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Admission and Occupancy FAQ

Frequently Asked Questions

Below are questions and answers on the final rule "Changes to the Admission and Occupancy Requirements in the Public Housing and Section 8 Housing Assistance Programs," published on March 29, 2000.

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I. Targeting for Admission (CFR 960.202)

A. Income Limits
B. Targeting
C. Preferences
D. Site-Based Waiting Lists

II. Treatment of Income

A. Annual Income
B. Adjusted Income
C. Mandatory Earned Income Disregard from Annual Income
D. Definition of Disabled
E. Welfare Sanctions
F. Training Income

III. Rent

A. Choice of Rent
B. Flat Rent
C. Ceiling Rent

IV. Community Service and Self-sufficieny Requirement

A. Implementation
B. PHA Plan
C. General Questions

V. Pets in General Occupancy Developments

 

I. Targeting for Admission (CFR 960.202)

A. Income Limits (CFR 960.202)

Q1: The regulation states that no family other than a low-income family shall be eligible for admission to public housing. Does this mean that PHAs must adopt the income limit at 80 percent of area median income? What if a PHA wants to limit admission to those who are at or below 60% of area median income?

A1: Under public housing, the income limit cannot exceed 80 percent of area median income and a PHA cannot deny admission to families who are below 80% and otherwise eligible. However, a PHA may establish a system of preferences that first serves those with relatively lower incomes before those with relatively higher incomes (e.g. above 60% of area median income).

B. Targeting (24 CFR 960.202)

Q1: The Public Housing Reform Act states that 40 percent of new admissions in pubic housing must be extremely low-income (at or below 30 percent of the area median income). Does this mean that the old provision at 24 CFR 5.607 which determined admission to public housing units based on the date they were made available (before or after 10/1/81) are no longer in effect?

A1: The new income targeting requirements for public housing supersede the old 24 CFR 5.607 requirements concerning admission.

Q2: Are there any exceptions to the 40 percent targeting requirement for admission of extremely low income families into public housing?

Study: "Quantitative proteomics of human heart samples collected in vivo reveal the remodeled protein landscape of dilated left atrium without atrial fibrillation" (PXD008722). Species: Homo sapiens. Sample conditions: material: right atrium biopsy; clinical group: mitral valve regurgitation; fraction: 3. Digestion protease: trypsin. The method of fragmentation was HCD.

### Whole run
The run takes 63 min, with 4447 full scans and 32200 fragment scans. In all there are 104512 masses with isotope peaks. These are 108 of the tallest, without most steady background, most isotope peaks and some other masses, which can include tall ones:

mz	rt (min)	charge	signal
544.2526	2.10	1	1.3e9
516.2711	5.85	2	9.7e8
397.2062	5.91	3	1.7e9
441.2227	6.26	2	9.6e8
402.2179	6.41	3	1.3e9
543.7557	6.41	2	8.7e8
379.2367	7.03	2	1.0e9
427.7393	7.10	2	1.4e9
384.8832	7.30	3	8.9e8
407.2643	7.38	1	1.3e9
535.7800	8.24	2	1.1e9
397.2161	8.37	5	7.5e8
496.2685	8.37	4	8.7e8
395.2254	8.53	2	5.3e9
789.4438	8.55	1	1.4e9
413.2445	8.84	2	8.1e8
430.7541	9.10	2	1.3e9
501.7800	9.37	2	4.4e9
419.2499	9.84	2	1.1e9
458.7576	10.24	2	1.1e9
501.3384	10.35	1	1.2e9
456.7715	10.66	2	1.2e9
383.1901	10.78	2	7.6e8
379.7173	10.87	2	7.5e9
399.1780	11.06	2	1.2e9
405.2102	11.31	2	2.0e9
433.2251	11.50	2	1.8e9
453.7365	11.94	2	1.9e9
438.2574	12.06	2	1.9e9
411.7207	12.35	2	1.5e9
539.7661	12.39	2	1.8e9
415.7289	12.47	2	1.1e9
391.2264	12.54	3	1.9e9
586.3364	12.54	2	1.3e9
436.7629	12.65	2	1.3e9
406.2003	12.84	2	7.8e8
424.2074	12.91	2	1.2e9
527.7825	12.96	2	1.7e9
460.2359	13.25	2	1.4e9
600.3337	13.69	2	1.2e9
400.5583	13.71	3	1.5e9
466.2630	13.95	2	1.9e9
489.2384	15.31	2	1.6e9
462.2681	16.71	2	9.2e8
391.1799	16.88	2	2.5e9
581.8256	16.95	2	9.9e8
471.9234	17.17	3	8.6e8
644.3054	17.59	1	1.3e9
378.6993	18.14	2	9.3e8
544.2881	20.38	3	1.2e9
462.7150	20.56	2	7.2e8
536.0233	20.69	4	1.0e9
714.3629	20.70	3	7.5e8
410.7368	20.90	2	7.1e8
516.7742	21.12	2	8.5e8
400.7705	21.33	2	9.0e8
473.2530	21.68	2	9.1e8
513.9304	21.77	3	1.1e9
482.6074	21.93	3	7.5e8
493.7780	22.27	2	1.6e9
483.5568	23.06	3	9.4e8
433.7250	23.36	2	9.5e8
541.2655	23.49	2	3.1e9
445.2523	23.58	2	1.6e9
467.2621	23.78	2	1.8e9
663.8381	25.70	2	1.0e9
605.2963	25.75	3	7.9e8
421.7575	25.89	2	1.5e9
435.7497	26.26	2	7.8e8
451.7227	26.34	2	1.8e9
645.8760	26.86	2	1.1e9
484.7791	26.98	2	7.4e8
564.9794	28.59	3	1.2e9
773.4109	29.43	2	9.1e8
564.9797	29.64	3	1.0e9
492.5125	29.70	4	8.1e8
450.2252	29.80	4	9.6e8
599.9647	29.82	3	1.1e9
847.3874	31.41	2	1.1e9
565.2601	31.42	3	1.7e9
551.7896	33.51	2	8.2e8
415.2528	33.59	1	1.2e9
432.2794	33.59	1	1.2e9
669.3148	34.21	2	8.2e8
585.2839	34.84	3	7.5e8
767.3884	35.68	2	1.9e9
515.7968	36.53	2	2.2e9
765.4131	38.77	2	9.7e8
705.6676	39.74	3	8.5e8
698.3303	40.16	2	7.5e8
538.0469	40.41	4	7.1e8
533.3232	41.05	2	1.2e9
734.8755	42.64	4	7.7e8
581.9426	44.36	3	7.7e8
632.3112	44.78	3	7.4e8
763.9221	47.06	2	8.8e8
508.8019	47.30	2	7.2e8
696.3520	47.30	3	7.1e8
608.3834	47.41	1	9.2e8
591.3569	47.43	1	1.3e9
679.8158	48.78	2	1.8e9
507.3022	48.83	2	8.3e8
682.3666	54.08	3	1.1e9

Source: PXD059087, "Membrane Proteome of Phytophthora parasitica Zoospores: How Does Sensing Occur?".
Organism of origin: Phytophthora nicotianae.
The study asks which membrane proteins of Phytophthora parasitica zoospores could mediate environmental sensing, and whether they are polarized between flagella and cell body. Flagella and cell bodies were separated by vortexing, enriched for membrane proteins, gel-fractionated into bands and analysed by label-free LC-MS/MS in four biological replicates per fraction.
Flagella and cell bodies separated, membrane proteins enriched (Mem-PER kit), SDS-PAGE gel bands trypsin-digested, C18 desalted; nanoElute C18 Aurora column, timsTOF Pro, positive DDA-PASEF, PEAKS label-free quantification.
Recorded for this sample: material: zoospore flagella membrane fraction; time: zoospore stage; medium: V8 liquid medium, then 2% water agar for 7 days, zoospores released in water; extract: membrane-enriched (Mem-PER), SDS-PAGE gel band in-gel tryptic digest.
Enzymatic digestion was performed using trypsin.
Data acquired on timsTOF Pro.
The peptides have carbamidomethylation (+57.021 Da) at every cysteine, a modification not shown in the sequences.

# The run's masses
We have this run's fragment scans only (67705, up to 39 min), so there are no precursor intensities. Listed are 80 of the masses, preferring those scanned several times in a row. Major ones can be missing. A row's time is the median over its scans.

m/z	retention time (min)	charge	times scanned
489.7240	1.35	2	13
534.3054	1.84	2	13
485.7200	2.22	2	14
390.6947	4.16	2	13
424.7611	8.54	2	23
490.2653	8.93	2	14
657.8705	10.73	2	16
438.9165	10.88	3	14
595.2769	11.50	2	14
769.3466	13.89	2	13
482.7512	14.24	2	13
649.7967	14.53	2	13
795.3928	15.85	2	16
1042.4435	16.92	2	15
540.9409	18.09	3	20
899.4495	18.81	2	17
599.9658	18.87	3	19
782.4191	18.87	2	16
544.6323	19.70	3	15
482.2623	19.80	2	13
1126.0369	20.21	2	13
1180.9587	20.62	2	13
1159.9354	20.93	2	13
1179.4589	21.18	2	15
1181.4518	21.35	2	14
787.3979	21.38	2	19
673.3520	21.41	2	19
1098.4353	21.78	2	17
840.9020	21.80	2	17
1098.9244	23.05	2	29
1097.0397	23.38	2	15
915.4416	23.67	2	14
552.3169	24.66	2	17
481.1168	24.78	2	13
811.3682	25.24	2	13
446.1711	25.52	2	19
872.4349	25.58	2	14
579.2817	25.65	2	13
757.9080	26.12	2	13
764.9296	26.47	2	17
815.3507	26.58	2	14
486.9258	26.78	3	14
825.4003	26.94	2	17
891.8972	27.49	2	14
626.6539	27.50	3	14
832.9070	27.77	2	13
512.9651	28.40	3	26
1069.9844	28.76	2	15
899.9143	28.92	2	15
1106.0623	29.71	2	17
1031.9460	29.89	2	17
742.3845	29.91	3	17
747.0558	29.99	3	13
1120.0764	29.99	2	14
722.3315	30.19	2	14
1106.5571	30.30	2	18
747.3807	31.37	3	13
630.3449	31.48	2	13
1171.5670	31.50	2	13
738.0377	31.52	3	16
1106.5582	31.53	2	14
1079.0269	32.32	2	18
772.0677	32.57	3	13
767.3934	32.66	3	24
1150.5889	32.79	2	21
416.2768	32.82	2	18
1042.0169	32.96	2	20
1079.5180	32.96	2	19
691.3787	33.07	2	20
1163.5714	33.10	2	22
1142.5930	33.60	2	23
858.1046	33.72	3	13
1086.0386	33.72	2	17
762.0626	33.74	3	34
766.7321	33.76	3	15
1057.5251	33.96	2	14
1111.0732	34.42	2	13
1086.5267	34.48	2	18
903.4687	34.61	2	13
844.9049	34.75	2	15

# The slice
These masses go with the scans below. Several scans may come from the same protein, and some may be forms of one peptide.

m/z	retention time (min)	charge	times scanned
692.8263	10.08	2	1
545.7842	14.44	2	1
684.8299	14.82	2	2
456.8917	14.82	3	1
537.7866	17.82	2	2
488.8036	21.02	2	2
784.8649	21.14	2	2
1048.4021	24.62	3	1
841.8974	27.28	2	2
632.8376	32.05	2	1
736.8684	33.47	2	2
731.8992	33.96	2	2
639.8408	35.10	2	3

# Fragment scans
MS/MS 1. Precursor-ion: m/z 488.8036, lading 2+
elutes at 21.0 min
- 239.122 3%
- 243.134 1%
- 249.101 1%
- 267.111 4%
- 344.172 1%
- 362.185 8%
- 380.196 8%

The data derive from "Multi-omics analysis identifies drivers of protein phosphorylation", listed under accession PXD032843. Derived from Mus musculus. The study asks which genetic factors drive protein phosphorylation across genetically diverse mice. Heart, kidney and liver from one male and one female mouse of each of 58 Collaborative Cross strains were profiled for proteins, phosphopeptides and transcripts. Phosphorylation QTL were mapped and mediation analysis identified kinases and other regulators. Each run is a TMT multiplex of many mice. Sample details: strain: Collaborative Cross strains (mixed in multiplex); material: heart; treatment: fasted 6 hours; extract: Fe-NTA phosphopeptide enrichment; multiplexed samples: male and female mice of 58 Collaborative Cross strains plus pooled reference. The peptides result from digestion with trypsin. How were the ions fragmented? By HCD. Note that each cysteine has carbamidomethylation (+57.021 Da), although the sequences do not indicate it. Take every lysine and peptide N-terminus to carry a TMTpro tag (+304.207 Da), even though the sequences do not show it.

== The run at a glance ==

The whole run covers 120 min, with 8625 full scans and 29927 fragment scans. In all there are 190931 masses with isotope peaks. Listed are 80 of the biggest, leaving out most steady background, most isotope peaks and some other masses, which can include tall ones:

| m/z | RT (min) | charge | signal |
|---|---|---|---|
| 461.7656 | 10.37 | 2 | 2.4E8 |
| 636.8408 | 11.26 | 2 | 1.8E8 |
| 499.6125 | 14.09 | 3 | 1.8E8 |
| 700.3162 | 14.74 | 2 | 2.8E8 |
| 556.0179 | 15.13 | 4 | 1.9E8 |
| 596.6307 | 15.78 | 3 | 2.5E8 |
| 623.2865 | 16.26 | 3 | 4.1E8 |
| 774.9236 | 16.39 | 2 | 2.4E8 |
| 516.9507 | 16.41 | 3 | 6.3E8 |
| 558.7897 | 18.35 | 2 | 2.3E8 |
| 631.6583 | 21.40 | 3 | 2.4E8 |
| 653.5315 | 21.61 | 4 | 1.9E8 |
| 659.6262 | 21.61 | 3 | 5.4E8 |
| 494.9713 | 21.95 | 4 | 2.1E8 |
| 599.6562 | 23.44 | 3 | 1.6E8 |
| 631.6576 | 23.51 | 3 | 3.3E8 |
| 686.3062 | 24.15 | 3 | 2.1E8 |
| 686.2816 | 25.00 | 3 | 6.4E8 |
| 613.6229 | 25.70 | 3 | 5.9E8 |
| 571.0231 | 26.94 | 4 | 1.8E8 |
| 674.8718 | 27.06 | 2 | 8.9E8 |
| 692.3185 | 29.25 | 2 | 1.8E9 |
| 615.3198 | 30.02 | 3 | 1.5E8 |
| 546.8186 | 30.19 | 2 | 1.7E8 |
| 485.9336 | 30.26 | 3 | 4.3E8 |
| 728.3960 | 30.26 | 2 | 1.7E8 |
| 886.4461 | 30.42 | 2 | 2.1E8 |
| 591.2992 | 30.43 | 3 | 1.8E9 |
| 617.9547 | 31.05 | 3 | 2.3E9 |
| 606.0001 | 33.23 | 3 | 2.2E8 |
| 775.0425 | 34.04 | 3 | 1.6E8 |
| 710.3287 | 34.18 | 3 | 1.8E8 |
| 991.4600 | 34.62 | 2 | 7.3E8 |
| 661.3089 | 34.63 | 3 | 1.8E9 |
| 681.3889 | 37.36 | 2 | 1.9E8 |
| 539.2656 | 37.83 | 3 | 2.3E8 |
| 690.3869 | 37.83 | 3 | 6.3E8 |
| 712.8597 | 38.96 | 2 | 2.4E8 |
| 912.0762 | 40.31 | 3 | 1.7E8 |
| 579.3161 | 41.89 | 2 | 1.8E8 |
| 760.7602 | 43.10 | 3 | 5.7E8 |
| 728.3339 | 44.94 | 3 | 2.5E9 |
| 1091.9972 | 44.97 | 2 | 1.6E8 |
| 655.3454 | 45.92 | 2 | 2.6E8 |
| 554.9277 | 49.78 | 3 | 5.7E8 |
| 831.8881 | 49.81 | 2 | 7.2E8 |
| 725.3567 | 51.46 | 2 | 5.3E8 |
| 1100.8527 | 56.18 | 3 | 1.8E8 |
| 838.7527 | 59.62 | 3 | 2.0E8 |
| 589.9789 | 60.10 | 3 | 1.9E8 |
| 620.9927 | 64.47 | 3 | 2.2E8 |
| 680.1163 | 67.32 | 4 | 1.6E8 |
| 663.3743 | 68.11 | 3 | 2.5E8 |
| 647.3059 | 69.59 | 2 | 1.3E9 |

A2: Yes, during the PHA fiscal year, a PHA may reduce the 40 percent target for public housing by exceeding the 75 percent minimum targeting requirement for admission of extremely low-income families in the PHA’s Section 8 voucher program, not to exceed the lowest of the following: ten percent of the public housing waiting list admissions; ten percent of the Section 8 waiting list admissions; the number of low-income families (other than extremely low-income families) that lease public housing units in high-poverty census tracts, defined as those with a poverty rate greater than 30 percent.

Q3: Are there exceptions to the 75 percent targeting requirement for admission of extremely low-income families in the PHA’s Section 8 voucher program?

A3: Yes, subject to HUD approval, a PHA may admit a lower percentage of extremely low-income families during a PHA fiscal year provided (1) the PHA has opened its waiting list for a reasonable time for admission of extremely low-income families; (2) the PHA has provided full public notice of such opening to such families and has conducted outreach and marketing to such families, including outreach and marketing to extremely low-income families on the Section 8 and public housing waiting lists of other PHAs with jurisdiction in the same metropolitan statistical area or non-metropolitan county; (3) notwithstanding (1) and (2) above, there are not enough extremely low-income families on the PHA’s waiting list to fill available slots in the program during any fiscal year for which a lower percentage is approved by HUD; and (4) admission of the additional very low-income families other than extremely low-income families to the PHA’s tenant-based voucher program will substantially address worst case housing needs as determined by HUD. (See 24 CFR 960.202 and 982.201(b)(2)(ii) for details.)